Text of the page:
Emma Robbins is the director of the Navajo Water Project, which provides infrastructure for Navajo families to access running water in New Mexico, Utah and Arizona. The project is a part of the water nonprofit DigDeep.
Native American households face barriers to accessing running water. About 30% of families on the Navajo reservation don’t have running water, according to the project. Robbins joined the project after growing up in an area with a high concentration of water poverty. She is a Diné artist, and uses her work to raise awareness about the need for clean water across all Native American nations. She is also an Aspen Institute Health Communities Fellow.
Ben Chou analyzes policy for the Natural Resources Defense Council’s water program in Santa Monica, CA, where he works on issues relating to climate change and water resources as part of the water and climate team. Chou’s work has focused on how local and state governments and the federal government are preparing for the water-related impacts of climate change.
Prior to joining NRDC in 2011, he spent three years working on drinking water regulatory issues at the Arizona Department of Environmental Quality. He also has worked previously at the International Research Institute for Climate and Society at Columbia University and with the Climate and Air Program at the Environmental Defense Fund.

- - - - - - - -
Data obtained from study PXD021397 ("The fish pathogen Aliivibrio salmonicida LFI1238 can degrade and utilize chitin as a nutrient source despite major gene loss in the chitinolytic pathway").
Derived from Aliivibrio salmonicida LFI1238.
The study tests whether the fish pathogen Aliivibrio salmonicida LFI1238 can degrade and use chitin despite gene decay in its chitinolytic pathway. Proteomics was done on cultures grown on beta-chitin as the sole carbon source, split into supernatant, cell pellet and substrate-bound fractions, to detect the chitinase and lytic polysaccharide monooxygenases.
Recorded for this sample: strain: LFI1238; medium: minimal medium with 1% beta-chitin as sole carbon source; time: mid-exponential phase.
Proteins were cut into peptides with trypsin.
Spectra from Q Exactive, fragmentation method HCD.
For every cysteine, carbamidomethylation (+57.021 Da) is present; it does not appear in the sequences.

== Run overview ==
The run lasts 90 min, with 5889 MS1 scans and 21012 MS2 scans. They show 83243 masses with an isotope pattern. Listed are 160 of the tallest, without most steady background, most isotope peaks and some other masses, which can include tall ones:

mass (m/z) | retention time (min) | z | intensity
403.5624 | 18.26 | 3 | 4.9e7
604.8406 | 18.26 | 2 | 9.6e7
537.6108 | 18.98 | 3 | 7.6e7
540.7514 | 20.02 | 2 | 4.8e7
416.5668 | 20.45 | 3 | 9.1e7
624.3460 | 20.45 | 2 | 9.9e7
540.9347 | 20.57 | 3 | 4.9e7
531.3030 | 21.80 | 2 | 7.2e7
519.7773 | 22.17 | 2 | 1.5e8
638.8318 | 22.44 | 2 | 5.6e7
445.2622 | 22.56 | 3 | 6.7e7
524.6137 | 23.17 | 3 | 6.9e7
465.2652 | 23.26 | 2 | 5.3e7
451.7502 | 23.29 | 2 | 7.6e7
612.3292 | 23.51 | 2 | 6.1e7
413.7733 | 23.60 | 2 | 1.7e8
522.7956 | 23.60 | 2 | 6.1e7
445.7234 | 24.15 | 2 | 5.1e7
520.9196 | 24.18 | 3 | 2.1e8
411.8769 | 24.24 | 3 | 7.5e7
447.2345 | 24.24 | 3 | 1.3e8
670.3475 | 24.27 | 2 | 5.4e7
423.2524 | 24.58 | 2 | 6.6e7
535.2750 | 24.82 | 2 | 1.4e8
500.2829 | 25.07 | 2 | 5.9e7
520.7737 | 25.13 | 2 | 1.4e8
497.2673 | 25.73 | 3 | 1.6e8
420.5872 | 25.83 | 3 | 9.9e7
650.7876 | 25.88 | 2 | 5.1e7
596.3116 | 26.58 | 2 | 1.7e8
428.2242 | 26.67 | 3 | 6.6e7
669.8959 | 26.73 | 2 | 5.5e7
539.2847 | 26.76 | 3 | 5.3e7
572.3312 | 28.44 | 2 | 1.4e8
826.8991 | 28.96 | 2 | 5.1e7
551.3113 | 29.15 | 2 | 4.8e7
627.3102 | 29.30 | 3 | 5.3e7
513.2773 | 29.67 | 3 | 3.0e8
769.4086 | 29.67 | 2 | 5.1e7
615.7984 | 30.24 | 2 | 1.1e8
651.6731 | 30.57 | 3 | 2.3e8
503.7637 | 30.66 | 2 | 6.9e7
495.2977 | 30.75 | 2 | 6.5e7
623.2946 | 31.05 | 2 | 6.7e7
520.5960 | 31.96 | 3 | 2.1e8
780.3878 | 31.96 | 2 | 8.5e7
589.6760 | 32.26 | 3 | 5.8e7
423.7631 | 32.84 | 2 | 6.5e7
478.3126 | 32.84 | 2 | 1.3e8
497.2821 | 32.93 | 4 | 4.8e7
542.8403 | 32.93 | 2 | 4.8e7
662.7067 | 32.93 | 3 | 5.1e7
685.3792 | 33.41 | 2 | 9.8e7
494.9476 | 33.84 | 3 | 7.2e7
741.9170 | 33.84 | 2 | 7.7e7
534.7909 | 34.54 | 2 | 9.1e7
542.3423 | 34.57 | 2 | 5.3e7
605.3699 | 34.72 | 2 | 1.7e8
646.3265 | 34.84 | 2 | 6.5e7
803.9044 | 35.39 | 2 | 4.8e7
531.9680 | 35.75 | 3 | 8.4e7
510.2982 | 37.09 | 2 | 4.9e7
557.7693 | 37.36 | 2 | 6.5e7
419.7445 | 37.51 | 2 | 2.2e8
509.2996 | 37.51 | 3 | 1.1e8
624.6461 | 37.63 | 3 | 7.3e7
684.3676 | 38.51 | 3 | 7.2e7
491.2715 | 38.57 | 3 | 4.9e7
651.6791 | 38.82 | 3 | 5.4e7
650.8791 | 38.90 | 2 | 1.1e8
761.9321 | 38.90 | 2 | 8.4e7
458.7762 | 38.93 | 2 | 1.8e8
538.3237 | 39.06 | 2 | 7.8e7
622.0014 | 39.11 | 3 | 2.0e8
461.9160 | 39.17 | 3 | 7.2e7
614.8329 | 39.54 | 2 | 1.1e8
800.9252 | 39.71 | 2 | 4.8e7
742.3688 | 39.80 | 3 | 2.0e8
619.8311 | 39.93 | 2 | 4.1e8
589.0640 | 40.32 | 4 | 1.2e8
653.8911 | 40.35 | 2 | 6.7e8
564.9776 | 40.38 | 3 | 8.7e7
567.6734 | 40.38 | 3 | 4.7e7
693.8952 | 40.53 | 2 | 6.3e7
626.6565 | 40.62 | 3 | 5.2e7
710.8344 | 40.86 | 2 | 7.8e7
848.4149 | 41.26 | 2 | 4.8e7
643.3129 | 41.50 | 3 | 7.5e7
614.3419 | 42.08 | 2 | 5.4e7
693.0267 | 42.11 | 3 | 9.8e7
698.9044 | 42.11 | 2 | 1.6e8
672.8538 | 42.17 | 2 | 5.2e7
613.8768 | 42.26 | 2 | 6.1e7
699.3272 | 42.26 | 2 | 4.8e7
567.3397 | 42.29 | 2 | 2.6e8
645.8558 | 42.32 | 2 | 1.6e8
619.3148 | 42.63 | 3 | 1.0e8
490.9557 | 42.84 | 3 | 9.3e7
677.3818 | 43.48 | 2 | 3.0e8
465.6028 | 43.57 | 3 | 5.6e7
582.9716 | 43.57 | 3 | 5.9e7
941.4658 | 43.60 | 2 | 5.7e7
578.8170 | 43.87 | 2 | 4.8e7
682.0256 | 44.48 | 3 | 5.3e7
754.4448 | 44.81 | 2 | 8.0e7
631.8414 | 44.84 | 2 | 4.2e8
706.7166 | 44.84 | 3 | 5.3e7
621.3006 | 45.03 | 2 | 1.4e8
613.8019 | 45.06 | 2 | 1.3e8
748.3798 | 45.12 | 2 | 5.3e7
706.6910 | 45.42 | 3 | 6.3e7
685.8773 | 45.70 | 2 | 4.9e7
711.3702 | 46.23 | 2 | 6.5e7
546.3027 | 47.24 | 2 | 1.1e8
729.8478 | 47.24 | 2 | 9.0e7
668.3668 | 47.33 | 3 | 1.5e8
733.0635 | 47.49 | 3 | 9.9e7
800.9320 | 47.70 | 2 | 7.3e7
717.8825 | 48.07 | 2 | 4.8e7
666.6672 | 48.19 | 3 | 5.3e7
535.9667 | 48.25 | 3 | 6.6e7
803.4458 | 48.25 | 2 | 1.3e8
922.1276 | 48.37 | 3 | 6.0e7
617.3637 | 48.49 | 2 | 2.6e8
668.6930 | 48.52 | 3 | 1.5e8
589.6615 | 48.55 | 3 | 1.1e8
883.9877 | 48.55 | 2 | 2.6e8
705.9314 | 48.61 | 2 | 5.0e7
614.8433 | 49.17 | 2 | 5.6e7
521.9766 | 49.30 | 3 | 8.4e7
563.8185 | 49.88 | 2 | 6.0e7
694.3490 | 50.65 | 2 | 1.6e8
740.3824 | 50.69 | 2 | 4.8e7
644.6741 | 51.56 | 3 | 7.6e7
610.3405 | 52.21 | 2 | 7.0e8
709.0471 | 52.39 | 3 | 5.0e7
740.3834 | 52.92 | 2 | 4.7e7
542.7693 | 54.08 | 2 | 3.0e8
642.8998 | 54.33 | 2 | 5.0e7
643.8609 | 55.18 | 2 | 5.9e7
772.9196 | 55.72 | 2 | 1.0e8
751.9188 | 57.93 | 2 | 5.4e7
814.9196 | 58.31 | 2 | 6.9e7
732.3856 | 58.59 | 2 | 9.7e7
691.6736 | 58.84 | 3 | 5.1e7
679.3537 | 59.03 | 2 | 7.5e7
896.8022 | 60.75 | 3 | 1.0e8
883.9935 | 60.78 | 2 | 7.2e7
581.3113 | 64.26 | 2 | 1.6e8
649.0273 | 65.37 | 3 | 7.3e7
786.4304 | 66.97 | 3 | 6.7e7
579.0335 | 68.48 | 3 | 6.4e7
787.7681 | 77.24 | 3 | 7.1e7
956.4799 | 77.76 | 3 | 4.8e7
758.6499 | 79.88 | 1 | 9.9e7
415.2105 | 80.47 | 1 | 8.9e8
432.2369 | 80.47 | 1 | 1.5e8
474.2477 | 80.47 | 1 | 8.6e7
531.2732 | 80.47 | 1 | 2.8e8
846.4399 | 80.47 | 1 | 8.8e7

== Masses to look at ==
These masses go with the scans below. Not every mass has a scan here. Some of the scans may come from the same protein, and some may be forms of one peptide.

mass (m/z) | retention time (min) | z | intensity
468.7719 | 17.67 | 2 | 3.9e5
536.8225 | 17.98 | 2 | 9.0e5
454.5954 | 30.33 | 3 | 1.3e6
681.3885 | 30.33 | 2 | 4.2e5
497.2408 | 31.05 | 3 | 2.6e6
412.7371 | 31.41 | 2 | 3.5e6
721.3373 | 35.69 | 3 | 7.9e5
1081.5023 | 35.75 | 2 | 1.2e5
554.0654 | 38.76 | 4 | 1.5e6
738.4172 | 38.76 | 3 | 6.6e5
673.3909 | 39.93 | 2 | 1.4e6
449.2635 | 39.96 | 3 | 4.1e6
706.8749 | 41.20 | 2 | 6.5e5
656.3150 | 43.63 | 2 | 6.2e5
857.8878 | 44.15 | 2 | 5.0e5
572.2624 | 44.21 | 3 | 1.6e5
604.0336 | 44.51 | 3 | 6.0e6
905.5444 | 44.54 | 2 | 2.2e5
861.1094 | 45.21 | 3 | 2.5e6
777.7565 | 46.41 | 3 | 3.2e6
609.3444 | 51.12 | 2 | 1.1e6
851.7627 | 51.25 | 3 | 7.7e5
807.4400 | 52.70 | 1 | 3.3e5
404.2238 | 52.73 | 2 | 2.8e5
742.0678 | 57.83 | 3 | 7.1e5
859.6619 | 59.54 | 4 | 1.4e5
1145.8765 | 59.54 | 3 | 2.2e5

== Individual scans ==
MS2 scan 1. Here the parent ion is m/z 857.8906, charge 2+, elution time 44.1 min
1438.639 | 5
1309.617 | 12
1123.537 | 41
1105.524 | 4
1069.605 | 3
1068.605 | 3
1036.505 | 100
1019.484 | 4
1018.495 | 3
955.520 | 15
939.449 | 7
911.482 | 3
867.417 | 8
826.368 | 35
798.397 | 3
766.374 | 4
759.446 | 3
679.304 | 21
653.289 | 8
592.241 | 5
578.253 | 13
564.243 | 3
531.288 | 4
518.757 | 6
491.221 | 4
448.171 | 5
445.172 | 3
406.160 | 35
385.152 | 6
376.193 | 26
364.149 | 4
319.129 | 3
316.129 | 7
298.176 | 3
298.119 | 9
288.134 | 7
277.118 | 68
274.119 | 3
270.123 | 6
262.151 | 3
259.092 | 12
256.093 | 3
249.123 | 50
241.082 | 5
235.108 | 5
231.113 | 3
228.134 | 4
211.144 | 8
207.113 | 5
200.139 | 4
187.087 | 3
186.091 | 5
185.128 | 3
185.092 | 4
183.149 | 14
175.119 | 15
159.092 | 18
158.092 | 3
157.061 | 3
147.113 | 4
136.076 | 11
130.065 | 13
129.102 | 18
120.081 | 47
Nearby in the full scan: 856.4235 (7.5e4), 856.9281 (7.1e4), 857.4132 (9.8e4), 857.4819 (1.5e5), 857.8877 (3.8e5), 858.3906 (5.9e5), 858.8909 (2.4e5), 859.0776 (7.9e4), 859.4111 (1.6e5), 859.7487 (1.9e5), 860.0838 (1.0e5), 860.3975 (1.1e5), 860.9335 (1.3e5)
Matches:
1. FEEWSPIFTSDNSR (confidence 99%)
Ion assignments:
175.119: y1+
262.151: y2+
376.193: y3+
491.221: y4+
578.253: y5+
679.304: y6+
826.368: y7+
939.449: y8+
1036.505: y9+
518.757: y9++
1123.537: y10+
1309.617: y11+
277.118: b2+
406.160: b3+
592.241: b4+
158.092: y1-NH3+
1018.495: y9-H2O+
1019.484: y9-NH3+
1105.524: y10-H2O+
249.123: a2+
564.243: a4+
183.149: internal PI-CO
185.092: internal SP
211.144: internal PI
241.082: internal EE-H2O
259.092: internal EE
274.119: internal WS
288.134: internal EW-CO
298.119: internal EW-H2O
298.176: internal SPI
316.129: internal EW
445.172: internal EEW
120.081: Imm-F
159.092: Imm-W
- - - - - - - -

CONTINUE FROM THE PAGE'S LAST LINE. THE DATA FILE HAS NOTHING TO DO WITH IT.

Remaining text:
Chou graduated from the University of South Carolina in 2005 and received his master’s degree from Columbia University in 2007.
Water Policy Analyst of the Water Program at Natural Resources Defense Council
Areas of Expertise: Water Infrastructure and Climate Change Resiliency, Urban Water Efficiency for Drought Management, Importance of Soil Health for Agricultural Climate Resiliency
Dr. Hussein A. Amery teaches at the Colorado School of Mines and has served as associate provost of the university as well as director of the Division of Liberal Arts and International Studies. His research is centered on water and food security in the Arab World and the Middle East.
He has co-edited a book on the hydropolitics along the Jordan River basin, and published numerous papers on themes such as the potential for water war, Islamic perspectives on the natural environment, water management in Lebanon, and on conflict resolution along the Tigris and Euphrates rivers. Currently, Amery is expanding his research into potential threats to the critical infrastructure in the Arab Gulf States. He has consulted on water and political geography issues for U.S. government agencies, Canada’s International Development and Research Center, and American engineering firms.
Associate Professor of International Studies at the Colorado School of Mines
Areas of Expertise: Water and Food Security, Human and Environmental Security, Transboundary Water Conflicts; Identifying and Analyzing Threats to Critical Infrastructure in the Arab Gulf States and the Wider Middle East
Location: Golden, CO
Phone: (303) 273 3339
Heard on NPR Source of the Week: Dr. Amery Discusses The Relationship Between The Energy Industry and Water Security In Arab Gulf States